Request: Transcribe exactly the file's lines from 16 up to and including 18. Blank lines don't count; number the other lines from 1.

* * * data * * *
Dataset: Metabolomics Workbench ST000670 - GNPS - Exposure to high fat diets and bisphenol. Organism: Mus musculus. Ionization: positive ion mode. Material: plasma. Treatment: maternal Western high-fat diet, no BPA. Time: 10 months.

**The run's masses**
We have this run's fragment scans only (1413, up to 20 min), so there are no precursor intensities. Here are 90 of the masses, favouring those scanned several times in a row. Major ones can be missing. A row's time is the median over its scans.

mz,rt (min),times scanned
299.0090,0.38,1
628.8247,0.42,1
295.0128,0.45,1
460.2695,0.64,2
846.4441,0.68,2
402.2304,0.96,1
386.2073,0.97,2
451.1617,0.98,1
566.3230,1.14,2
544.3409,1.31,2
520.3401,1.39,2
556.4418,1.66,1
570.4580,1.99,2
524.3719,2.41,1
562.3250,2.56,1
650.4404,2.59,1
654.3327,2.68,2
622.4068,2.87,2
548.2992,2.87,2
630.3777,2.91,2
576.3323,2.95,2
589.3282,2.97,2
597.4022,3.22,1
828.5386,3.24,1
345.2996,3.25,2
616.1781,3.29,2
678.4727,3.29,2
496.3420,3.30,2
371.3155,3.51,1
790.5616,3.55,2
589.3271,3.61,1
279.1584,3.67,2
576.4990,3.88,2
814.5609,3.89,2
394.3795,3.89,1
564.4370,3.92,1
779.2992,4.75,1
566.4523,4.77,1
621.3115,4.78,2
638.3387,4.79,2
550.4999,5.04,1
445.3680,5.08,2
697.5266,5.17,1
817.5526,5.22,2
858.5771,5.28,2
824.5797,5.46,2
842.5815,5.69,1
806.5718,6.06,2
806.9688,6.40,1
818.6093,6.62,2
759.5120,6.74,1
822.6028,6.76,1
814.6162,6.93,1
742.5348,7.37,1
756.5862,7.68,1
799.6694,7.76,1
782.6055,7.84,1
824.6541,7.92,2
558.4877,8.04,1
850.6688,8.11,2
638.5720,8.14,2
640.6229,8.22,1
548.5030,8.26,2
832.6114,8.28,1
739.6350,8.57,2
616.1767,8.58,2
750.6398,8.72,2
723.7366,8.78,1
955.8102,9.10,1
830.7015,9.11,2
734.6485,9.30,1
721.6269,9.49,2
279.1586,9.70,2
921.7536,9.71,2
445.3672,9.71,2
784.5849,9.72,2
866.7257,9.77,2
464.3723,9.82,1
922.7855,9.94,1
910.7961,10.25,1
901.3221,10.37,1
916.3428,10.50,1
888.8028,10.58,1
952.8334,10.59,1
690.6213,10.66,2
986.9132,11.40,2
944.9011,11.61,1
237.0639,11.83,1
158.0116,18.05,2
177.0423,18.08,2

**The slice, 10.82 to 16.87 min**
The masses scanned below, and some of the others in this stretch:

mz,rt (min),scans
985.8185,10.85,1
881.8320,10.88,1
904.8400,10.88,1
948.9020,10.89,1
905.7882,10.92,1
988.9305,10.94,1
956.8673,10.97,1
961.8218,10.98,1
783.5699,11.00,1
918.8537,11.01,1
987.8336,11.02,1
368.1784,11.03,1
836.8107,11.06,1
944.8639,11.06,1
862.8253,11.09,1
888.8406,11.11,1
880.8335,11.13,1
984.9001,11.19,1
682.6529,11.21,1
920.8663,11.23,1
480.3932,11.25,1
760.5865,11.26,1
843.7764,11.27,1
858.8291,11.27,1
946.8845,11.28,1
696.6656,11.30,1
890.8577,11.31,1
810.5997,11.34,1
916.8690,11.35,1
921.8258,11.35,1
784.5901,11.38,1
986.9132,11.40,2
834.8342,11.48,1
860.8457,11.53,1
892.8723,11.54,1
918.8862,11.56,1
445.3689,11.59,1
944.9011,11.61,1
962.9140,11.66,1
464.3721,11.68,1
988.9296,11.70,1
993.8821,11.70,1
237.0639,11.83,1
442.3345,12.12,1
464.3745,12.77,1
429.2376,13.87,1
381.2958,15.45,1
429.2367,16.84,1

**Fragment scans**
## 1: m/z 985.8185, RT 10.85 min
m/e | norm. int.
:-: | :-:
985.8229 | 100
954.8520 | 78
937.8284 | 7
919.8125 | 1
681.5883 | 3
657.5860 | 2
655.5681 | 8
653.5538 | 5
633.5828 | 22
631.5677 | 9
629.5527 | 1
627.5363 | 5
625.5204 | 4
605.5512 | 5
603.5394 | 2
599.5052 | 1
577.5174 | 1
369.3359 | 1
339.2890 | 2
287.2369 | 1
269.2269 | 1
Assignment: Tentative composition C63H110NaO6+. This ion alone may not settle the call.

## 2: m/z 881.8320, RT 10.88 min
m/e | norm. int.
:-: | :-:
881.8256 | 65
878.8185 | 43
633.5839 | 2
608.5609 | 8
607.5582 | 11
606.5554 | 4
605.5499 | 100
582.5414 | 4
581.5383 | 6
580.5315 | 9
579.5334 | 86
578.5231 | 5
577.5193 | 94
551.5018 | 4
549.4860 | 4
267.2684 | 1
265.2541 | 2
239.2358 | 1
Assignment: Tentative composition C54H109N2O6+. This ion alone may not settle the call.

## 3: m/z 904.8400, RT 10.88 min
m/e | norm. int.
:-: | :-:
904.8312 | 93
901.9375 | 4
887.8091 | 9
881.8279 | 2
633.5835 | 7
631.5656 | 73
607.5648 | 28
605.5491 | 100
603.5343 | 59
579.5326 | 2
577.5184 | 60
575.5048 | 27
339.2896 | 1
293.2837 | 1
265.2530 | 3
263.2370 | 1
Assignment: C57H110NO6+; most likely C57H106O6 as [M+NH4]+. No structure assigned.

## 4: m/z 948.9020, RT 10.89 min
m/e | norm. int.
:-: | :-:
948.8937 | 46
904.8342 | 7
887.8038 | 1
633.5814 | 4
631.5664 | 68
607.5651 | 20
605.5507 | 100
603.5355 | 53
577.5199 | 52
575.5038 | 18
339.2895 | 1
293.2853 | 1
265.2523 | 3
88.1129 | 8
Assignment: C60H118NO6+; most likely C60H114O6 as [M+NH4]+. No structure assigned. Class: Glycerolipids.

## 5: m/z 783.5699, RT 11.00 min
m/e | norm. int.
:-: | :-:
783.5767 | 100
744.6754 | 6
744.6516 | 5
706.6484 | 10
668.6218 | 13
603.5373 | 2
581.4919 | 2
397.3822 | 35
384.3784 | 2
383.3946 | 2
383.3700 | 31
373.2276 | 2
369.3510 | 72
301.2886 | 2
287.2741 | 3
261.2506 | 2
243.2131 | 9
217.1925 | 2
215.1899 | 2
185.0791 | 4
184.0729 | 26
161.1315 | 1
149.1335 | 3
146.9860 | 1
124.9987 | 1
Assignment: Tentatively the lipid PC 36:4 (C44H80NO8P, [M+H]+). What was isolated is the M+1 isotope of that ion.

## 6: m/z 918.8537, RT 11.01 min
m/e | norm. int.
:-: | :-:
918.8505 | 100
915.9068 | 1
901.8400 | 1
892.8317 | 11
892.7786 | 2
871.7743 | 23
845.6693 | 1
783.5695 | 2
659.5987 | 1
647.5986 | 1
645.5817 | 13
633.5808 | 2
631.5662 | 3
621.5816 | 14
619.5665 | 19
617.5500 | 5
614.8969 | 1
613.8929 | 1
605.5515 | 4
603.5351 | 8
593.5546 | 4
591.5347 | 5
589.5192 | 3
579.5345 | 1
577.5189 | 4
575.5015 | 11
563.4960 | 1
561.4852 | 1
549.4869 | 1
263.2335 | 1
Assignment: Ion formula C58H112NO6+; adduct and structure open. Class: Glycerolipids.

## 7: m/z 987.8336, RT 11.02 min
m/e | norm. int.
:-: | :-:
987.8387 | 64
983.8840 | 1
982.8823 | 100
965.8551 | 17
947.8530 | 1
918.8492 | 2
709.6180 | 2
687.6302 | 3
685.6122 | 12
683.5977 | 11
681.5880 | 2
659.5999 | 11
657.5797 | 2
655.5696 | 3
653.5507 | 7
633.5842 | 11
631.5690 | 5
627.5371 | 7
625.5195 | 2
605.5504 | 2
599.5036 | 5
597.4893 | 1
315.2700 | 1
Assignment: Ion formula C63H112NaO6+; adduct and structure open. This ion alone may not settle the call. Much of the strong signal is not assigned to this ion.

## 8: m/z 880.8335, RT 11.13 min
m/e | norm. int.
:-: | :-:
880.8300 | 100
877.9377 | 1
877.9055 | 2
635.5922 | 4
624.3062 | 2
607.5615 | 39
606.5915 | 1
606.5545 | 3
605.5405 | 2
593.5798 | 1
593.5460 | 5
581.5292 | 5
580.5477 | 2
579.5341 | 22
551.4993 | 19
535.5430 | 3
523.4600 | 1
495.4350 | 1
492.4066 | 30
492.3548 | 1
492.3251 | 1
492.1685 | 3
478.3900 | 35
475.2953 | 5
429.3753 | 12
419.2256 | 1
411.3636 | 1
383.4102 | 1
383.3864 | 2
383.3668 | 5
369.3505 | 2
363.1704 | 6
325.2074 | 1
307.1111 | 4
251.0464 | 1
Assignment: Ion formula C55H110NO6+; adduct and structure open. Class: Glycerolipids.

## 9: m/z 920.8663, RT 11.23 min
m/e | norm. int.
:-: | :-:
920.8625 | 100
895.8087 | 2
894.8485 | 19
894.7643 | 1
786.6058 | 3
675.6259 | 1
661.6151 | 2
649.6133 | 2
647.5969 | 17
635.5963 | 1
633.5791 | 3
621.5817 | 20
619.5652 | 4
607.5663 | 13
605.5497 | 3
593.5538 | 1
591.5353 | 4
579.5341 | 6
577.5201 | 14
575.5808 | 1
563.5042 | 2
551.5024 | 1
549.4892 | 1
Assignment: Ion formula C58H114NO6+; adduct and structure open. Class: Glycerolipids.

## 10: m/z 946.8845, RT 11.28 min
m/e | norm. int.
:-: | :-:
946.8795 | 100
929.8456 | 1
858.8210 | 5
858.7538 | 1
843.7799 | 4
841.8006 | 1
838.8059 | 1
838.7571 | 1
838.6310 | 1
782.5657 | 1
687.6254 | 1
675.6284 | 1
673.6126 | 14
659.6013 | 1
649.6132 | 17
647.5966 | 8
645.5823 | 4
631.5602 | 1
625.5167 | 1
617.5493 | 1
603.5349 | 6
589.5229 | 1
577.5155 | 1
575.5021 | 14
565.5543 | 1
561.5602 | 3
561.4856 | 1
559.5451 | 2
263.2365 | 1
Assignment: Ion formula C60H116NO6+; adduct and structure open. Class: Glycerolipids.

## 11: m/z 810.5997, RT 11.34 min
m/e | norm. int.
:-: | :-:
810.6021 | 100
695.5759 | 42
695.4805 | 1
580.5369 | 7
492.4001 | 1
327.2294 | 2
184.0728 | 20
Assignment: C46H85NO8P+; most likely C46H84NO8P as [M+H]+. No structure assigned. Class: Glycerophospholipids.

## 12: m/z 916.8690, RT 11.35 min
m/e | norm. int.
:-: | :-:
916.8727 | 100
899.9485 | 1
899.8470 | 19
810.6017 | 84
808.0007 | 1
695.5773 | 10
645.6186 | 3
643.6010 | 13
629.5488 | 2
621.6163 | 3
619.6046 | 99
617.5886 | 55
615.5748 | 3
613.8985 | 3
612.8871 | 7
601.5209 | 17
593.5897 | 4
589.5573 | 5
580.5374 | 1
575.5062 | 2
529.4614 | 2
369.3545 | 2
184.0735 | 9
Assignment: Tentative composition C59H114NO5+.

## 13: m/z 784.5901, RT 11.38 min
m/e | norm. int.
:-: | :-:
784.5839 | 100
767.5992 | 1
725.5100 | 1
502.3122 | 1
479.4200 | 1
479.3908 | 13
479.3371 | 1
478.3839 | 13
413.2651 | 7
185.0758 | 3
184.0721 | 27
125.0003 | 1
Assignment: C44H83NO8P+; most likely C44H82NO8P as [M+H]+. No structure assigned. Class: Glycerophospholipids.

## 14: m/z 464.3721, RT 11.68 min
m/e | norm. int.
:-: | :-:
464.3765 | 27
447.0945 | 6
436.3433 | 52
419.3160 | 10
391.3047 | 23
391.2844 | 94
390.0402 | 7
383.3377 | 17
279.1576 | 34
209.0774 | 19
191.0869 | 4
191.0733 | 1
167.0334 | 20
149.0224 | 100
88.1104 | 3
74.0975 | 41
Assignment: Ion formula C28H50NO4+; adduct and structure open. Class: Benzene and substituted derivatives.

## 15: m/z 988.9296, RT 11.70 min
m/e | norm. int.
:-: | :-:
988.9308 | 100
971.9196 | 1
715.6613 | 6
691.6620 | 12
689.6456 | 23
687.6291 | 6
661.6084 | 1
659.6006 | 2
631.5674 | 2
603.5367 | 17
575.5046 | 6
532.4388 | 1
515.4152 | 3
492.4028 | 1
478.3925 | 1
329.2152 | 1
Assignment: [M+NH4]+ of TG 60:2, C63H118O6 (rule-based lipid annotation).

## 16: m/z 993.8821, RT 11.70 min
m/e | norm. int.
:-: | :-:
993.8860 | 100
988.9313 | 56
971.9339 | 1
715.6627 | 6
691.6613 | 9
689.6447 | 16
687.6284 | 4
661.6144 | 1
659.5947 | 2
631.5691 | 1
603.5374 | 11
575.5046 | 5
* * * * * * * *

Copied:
556.4418,1.66,1
570.4580,1.99,2
524.3719,2.41,1